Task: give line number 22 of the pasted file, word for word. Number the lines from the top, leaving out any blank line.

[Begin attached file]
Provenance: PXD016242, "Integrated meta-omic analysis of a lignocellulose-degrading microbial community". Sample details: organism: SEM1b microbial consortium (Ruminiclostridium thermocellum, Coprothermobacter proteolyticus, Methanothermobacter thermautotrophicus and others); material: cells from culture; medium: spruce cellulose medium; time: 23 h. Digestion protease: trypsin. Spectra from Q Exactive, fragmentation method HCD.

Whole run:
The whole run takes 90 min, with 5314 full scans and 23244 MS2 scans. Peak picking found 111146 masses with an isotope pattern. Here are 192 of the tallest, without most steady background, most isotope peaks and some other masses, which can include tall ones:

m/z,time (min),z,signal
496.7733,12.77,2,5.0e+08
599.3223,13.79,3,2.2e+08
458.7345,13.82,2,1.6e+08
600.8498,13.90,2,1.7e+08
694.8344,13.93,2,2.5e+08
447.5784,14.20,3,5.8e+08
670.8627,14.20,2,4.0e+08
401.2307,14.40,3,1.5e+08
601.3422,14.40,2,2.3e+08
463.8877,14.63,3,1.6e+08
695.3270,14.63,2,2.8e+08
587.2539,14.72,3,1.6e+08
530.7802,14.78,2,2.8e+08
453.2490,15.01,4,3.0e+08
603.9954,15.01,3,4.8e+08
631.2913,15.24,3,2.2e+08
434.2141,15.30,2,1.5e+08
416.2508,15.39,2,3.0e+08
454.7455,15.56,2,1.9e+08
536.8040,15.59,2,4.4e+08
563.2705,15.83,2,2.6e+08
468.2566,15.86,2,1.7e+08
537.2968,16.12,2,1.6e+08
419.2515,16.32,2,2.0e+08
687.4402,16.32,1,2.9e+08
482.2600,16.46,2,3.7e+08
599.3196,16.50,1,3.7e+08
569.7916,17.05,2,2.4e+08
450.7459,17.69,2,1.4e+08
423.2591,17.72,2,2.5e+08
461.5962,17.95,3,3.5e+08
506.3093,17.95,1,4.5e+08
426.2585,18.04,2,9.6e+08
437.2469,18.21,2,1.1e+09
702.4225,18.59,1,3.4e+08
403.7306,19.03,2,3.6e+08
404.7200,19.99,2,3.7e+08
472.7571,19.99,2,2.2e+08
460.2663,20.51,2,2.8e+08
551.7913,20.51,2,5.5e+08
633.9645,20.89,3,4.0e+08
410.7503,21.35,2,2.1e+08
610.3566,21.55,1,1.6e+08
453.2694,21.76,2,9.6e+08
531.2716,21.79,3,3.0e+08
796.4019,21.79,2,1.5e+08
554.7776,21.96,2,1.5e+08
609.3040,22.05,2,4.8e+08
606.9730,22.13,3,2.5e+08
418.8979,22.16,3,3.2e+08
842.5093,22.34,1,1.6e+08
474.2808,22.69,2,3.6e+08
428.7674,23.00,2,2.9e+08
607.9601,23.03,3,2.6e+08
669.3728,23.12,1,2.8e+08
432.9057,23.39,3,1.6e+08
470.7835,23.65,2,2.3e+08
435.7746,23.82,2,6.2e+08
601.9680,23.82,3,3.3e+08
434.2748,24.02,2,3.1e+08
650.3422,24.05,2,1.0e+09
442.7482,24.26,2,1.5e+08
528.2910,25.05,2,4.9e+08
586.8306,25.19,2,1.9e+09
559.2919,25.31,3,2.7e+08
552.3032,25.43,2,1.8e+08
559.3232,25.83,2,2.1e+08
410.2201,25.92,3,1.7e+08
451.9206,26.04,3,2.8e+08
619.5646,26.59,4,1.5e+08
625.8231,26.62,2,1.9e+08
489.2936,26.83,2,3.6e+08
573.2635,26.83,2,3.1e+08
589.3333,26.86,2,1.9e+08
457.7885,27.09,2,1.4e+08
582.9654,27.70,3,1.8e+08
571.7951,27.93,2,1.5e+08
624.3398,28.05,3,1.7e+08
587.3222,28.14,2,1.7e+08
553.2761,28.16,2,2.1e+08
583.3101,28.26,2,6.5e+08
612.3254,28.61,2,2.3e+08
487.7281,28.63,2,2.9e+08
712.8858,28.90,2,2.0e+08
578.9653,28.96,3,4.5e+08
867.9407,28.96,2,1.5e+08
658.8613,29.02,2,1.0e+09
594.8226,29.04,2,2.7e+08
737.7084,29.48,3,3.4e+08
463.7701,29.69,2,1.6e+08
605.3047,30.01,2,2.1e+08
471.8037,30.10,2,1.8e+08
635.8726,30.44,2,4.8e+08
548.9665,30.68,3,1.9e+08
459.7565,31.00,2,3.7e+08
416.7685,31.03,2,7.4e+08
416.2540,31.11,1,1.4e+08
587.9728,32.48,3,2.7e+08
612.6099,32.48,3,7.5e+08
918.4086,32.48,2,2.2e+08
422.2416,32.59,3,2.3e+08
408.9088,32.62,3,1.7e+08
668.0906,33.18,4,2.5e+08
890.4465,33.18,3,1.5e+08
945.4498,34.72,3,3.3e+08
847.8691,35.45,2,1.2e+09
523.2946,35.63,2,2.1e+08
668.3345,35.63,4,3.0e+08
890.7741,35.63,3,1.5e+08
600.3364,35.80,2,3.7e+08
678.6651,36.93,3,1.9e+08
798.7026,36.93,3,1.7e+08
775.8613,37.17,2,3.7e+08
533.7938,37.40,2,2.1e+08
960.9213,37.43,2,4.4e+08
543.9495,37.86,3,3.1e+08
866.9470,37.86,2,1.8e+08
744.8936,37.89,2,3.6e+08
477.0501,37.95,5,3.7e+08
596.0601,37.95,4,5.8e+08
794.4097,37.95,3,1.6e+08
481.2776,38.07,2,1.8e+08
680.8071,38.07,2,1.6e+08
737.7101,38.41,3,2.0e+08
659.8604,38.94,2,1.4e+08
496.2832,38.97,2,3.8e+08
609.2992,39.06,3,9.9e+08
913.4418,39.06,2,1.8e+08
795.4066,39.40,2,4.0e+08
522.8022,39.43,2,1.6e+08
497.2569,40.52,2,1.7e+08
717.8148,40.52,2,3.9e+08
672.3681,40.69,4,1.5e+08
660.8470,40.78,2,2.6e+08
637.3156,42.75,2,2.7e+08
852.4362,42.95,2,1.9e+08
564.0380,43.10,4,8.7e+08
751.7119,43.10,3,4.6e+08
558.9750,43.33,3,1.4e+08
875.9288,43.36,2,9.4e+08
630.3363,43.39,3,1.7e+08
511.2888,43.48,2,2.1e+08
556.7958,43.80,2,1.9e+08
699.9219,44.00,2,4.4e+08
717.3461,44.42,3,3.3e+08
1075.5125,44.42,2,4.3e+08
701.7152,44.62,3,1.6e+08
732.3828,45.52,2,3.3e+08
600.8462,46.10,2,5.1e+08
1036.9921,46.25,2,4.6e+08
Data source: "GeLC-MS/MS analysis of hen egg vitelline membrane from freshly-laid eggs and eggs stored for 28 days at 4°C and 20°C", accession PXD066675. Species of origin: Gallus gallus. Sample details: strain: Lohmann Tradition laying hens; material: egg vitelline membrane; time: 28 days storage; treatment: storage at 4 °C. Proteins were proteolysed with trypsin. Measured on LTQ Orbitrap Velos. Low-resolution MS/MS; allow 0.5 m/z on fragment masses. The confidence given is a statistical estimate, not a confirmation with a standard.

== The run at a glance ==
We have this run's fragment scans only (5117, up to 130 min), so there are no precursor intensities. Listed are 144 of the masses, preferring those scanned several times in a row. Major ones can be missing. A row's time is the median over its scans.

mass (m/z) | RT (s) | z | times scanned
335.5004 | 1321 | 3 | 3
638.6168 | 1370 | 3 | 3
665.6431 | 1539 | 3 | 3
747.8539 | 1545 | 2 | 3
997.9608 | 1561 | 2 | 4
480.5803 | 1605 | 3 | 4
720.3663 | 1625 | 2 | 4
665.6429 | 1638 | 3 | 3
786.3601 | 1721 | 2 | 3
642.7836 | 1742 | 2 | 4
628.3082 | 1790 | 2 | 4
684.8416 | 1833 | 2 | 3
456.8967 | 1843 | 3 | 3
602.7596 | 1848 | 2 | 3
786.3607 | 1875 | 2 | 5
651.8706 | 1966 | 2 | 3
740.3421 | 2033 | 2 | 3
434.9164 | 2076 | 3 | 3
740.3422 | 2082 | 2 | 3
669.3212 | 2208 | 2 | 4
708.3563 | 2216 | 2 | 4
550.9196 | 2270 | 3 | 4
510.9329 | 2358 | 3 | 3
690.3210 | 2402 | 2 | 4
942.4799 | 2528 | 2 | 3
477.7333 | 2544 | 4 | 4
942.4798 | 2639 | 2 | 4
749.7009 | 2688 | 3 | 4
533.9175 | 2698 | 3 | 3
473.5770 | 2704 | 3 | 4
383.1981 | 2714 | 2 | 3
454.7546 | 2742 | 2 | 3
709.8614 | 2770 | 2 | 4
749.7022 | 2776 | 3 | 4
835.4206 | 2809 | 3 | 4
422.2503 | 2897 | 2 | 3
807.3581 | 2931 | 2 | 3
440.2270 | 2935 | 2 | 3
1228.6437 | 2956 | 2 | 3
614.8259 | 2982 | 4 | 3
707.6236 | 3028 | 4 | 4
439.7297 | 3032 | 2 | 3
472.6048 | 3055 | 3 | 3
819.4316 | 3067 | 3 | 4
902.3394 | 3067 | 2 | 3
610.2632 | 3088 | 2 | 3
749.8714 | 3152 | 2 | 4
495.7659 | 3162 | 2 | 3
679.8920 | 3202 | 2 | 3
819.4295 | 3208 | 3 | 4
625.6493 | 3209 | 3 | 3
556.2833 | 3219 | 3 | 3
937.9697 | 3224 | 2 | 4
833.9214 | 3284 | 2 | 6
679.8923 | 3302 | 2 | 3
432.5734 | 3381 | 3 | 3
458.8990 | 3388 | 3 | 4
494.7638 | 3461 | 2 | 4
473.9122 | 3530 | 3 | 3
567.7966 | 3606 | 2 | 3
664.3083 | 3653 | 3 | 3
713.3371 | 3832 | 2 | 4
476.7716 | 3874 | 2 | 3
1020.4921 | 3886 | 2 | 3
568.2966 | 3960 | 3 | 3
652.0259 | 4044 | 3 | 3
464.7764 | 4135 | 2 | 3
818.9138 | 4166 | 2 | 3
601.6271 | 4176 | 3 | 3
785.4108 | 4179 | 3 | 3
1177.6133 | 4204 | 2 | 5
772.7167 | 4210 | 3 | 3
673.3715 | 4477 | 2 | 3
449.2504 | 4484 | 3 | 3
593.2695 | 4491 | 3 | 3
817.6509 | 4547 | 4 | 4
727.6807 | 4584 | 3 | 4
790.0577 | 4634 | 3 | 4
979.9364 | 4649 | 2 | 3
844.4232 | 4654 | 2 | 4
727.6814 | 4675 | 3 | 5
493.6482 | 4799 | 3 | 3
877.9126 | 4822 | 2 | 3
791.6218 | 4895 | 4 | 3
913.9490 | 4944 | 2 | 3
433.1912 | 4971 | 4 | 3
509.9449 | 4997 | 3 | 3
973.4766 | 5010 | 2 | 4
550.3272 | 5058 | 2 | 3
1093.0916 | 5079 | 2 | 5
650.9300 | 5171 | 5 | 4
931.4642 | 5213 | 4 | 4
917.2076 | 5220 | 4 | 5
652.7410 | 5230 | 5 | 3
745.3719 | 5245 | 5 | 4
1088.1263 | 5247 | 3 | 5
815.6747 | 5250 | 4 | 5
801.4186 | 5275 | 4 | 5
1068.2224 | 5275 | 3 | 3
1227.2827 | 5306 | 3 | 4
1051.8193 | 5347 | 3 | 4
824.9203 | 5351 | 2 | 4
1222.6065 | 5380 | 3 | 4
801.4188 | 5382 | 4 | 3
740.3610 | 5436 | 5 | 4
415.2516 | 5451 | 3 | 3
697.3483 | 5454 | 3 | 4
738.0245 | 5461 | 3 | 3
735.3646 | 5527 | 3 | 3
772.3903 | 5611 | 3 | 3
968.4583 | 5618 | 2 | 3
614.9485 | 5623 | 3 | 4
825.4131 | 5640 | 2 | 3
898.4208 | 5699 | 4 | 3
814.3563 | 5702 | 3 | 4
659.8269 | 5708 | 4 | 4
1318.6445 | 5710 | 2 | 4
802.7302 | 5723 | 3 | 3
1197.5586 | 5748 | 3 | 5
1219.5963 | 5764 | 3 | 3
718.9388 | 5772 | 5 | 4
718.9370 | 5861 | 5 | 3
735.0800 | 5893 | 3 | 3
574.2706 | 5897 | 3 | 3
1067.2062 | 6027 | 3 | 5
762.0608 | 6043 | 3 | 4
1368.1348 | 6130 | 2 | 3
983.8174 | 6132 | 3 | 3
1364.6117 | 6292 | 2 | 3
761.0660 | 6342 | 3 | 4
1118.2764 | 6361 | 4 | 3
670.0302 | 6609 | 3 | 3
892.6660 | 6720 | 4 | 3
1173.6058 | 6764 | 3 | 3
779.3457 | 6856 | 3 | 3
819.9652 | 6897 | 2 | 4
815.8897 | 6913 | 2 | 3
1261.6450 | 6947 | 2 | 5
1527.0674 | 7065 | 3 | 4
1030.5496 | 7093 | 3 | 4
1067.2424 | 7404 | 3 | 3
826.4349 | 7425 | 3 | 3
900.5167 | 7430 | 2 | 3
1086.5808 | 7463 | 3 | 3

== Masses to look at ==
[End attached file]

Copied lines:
416.2508,15.39,2,3.0e+08